End of Century Revival of Stolen Holocaust Assets Issue

For Holocaust Remembrance Day in Israel, Manfred Gerstenfeld interviews Dr. Avi Beker of Tel Aviv University, negotiator for restitution of Holocaust property.

Dr. Manfred Gerstenfeld

OpEds Manfred Gerstenfeld
Manfred Gerstenfeld
Manfred Gerstenfeld

Experts such as Sidney Zabludoff estimated pre-war Jewish property in Europe at $10–15 billion in 1938 prices. Less than 20 percent of this was restituted.
“In the last decade of the previous century, the issue of post-war restitution of Jewish assets stolen during the Holocaust reemerged. This late revival of interest is probably the result of the collapse of communism and the removal of the Soviet threat, as well as the emergence of a new and non-involved generation in Europe which started to raise questions about past national behavior.

"The end of the Cold War led to an outburst of emotion and exposure of European Holocaust memory as well as repressed guilt feelings. This enabled public discourse which was previously often self-censured.

“Furthermore, the communal confidence of organized Jewry to campaign for historic justice and the growing willingness of Holocaust survivors to claim their rights, helped penetrate the European memory screen and challenge longstanding national myths.”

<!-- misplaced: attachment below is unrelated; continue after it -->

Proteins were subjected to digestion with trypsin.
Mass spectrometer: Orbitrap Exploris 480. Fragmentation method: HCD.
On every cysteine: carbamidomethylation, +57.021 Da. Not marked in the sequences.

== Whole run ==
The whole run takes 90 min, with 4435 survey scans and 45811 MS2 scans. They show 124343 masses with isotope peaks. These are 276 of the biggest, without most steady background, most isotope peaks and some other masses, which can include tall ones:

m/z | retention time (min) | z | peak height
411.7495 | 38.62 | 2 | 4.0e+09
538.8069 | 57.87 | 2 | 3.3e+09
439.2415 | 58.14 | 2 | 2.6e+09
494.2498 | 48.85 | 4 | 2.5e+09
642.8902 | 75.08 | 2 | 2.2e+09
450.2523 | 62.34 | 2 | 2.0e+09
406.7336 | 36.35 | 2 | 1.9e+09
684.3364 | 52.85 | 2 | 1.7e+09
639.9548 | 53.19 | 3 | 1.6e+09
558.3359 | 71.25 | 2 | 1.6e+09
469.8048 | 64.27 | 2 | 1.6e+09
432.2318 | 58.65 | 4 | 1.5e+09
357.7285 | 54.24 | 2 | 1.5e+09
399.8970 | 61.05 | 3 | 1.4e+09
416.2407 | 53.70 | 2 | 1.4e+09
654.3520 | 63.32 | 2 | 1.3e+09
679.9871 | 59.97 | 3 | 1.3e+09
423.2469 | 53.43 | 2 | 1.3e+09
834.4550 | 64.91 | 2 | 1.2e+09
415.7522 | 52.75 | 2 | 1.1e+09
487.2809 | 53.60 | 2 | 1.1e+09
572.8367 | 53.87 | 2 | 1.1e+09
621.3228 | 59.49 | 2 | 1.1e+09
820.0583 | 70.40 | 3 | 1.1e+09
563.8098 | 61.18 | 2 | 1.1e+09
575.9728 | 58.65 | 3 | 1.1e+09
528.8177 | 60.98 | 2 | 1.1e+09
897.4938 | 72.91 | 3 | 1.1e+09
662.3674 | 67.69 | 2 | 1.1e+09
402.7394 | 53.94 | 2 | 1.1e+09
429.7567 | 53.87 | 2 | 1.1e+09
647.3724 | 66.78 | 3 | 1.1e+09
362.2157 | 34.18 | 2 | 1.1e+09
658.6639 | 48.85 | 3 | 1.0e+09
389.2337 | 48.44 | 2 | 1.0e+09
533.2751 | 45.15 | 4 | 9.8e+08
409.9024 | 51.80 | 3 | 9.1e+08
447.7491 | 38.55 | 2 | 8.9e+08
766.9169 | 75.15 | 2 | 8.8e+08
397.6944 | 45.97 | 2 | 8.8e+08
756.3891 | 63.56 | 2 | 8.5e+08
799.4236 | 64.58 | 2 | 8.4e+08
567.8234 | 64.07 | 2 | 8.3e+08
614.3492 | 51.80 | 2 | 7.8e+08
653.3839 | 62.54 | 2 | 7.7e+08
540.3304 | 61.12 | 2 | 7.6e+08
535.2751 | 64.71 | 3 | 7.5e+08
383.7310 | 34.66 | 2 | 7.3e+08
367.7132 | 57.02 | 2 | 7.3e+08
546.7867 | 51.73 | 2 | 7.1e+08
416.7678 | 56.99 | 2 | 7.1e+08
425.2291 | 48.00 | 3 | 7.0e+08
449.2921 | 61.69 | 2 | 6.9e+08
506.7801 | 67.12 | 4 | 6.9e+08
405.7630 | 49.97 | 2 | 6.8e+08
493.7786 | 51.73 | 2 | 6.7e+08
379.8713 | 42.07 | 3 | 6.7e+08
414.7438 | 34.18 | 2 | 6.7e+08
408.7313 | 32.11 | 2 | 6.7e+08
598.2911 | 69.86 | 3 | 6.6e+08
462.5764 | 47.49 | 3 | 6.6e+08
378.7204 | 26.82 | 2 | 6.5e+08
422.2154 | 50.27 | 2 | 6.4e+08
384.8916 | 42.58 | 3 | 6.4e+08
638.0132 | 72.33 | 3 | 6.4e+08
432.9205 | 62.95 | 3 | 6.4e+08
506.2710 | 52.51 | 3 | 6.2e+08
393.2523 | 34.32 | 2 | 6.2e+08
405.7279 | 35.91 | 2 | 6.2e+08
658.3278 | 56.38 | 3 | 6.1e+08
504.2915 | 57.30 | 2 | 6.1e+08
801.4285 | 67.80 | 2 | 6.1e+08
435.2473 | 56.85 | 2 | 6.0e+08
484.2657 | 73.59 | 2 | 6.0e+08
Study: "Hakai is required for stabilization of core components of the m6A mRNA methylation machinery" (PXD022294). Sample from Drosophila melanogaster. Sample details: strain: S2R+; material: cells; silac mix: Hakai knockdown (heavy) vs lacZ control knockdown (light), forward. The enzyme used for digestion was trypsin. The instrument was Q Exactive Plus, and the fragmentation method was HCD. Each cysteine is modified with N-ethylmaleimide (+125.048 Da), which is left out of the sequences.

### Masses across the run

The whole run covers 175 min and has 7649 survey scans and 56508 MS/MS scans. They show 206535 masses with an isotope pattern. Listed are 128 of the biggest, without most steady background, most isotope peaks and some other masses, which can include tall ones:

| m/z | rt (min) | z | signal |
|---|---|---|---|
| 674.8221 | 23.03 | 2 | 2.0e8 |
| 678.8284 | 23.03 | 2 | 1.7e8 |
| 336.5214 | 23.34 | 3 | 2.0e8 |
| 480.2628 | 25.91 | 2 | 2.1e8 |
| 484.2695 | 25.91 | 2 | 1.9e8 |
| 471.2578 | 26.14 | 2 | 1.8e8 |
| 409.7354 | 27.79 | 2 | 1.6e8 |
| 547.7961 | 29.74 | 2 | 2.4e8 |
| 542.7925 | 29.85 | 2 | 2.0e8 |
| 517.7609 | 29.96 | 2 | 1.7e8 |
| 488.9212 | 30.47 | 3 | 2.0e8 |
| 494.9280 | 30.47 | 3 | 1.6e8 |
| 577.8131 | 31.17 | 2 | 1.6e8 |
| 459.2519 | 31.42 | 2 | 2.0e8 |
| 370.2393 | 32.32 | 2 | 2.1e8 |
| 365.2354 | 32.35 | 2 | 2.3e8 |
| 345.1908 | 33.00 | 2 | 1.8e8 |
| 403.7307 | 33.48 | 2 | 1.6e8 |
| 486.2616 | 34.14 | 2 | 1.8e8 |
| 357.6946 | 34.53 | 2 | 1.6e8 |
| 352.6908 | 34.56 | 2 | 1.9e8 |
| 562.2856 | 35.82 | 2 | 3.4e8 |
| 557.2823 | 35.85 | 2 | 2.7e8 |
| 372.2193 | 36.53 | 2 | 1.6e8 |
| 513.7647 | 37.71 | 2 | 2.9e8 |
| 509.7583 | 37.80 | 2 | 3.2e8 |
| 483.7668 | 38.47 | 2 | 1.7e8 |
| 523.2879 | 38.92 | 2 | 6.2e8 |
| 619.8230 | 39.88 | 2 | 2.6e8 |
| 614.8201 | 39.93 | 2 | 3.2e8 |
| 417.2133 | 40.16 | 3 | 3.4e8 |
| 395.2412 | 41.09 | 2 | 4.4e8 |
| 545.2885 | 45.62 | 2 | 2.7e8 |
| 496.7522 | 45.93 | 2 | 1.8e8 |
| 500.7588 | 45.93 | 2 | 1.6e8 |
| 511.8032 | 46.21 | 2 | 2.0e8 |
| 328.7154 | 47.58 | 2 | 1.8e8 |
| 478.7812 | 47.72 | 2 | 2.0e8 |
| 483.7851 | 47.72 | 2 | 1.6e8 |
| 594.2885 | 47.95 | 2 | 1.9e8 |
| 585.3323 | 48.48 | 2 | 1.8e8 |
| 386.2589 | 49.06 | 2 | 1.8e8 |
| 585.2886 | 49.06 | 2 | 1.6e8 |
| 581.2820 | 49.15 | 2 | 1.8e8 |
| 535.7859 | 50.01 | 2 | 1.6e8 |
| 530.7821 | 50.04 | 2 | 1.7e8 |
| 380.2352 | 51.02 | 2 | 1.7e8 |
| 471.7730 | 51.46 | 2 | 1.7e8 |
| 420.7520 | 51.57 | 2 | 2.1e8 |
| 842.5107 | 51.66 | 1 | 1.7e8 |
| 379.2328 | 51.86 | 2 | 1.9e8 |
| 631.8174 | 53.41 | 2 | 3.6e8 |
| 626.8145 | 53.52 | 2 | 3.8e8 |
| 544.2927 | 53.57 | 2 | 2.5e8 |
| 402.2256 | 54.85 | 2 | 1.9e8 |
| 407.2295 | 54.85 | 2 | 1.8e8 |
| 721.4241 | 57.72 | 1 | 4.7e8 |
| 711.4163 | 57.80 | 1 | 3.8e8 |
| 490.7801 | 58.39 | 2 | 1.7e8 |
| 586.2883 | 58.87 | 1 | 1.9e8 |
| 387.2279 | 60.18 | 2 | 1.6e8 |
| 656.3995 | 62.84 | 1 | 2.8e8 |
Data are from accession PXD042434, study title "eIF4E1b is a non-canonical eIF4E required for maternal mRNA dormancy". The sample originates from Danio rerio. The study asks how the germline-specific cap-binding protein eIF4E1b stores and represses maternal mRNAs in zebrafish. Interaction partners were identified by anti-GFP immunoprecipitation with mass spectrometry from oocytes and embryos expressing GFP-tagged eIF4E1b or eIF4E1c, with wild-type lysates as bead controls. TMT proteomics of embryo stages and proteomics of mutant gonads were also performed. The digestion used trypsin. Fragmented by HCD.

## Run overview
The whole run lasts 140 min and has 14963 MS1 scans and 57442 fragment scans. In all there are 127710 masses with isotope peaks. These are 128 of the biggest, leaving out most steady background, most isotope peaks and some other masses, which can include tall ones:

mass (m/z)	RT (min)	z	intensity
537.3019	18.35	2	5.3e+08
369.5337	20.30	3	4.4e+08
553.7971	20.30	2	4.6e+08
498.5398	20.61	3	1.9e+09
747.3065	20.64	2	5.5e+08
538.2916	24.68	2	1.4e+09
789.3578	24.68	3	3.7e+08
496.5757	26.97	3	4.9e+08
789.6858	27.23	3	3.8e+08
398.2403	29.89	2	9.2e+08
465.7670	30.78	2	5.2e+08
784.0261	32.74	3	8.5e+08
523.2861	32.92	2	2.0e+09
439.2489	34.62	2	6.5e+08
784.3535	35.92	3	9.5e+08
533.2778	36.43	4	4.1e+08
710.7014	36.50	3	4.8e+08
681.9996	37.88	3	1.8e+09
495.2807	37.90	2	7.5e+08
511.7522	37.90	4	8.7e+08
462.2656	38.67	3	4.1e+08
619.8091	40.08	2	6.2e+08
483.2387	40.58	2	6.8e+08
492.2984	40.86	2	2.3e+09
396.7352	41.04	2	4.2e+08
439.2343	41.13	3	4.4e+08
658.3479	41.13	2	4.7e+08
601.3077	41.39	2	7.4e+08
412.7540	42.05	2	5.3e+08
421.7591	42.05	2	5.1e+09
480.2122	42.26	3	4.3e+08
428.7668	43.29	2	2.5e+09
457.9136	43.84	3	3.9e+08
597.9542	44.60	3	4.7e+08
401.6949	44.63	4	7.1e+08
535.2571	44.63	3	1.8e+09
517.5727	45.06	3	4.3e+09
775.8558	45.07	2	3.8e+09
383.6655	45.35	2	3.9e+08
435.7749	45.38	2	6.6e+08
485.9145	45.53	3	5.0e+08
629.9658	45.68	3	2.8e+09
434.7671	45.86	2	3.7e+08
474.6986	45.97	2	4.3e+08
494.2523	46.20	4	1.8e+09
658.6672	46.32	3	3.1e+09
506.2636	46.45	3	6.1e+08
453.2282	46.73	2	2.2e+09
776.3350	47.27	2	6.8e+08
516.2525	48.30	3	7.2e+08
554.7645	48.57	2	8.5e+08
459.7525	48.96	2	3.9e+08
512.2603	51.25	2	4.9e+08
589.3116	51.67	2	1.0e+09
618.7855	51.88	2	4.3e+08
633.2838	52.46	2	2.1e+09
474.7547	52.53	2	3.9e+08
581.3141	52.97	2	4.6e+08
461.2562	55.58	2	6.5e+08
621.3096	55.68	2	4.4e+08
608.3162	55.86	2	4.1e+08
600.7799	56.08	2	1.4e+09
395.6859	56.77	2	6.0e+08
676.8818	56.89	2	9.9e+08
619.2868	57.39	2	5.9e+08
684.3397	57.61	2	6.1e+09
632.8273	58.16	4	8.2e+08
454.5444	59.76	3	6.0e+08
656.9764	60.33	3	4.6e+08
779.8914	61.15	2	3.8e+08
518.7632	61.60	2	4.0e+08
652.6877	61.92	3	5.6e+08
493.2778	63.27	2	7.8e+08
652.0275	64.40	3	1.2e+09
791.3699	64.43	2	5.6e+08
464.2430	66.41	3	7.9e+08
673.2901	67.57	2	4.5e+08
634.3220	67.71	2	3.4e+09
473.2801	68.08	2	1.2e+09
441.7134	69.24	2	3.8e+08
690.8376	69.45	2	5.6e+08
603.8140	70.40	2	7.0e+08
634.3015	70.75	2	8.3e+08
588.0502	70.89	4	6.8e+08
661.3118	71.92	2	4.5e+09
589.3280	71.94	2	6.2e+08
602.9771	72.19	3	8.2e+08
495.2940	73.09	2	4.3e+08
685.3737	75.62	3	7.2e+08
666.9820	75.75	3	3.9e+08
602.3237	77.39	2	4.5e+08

Dr. Avi Beker is a former Secretary General of the World Jewish Congress. He participated in negotiations with several European governments on the restitution of Holocaust property. He edited "The Plunder of Jewish Property during the Holocaust". He presently teaches International Diplomacy at Tel Aviv University.

“Initial diplomatic efforts were focusing on Eastern European countries eager to join the Western world. However, the real breakthrough in negotiations and financial settlements occurred in Western Europe. Confronting national war memories started slowly in Austria, France, the Netherlands and Switzerland shifting also to discussions on Holocaust assets.

"In 1996, the Norwegian government appointed the first Committee of Inquiry on Holocaust restitution and in the same year, was the first to release its recommendations on a compensation package.

“The World Jewish Congress (WJC) initiated the Jewish diplomatic offensive on Holocaust assets after the fall of communism. In 1992, it led the efforts to establish the World Jewish Restitution Organization (WJRO). Its members included major American Jewish organizations, European Jewish communities and the World Zionist Organization  

"The WJC was responsible for coordinating the Holocaust assets campaign with European Jewish communities in Europe and conducting negotiations with governments. In 1992 the WJC, the WJRO and the Israeli government also signed a memorandum recognizing the role of Israel as ‘a natural heir to Jewish communal and heirless property together with the Jewish world.’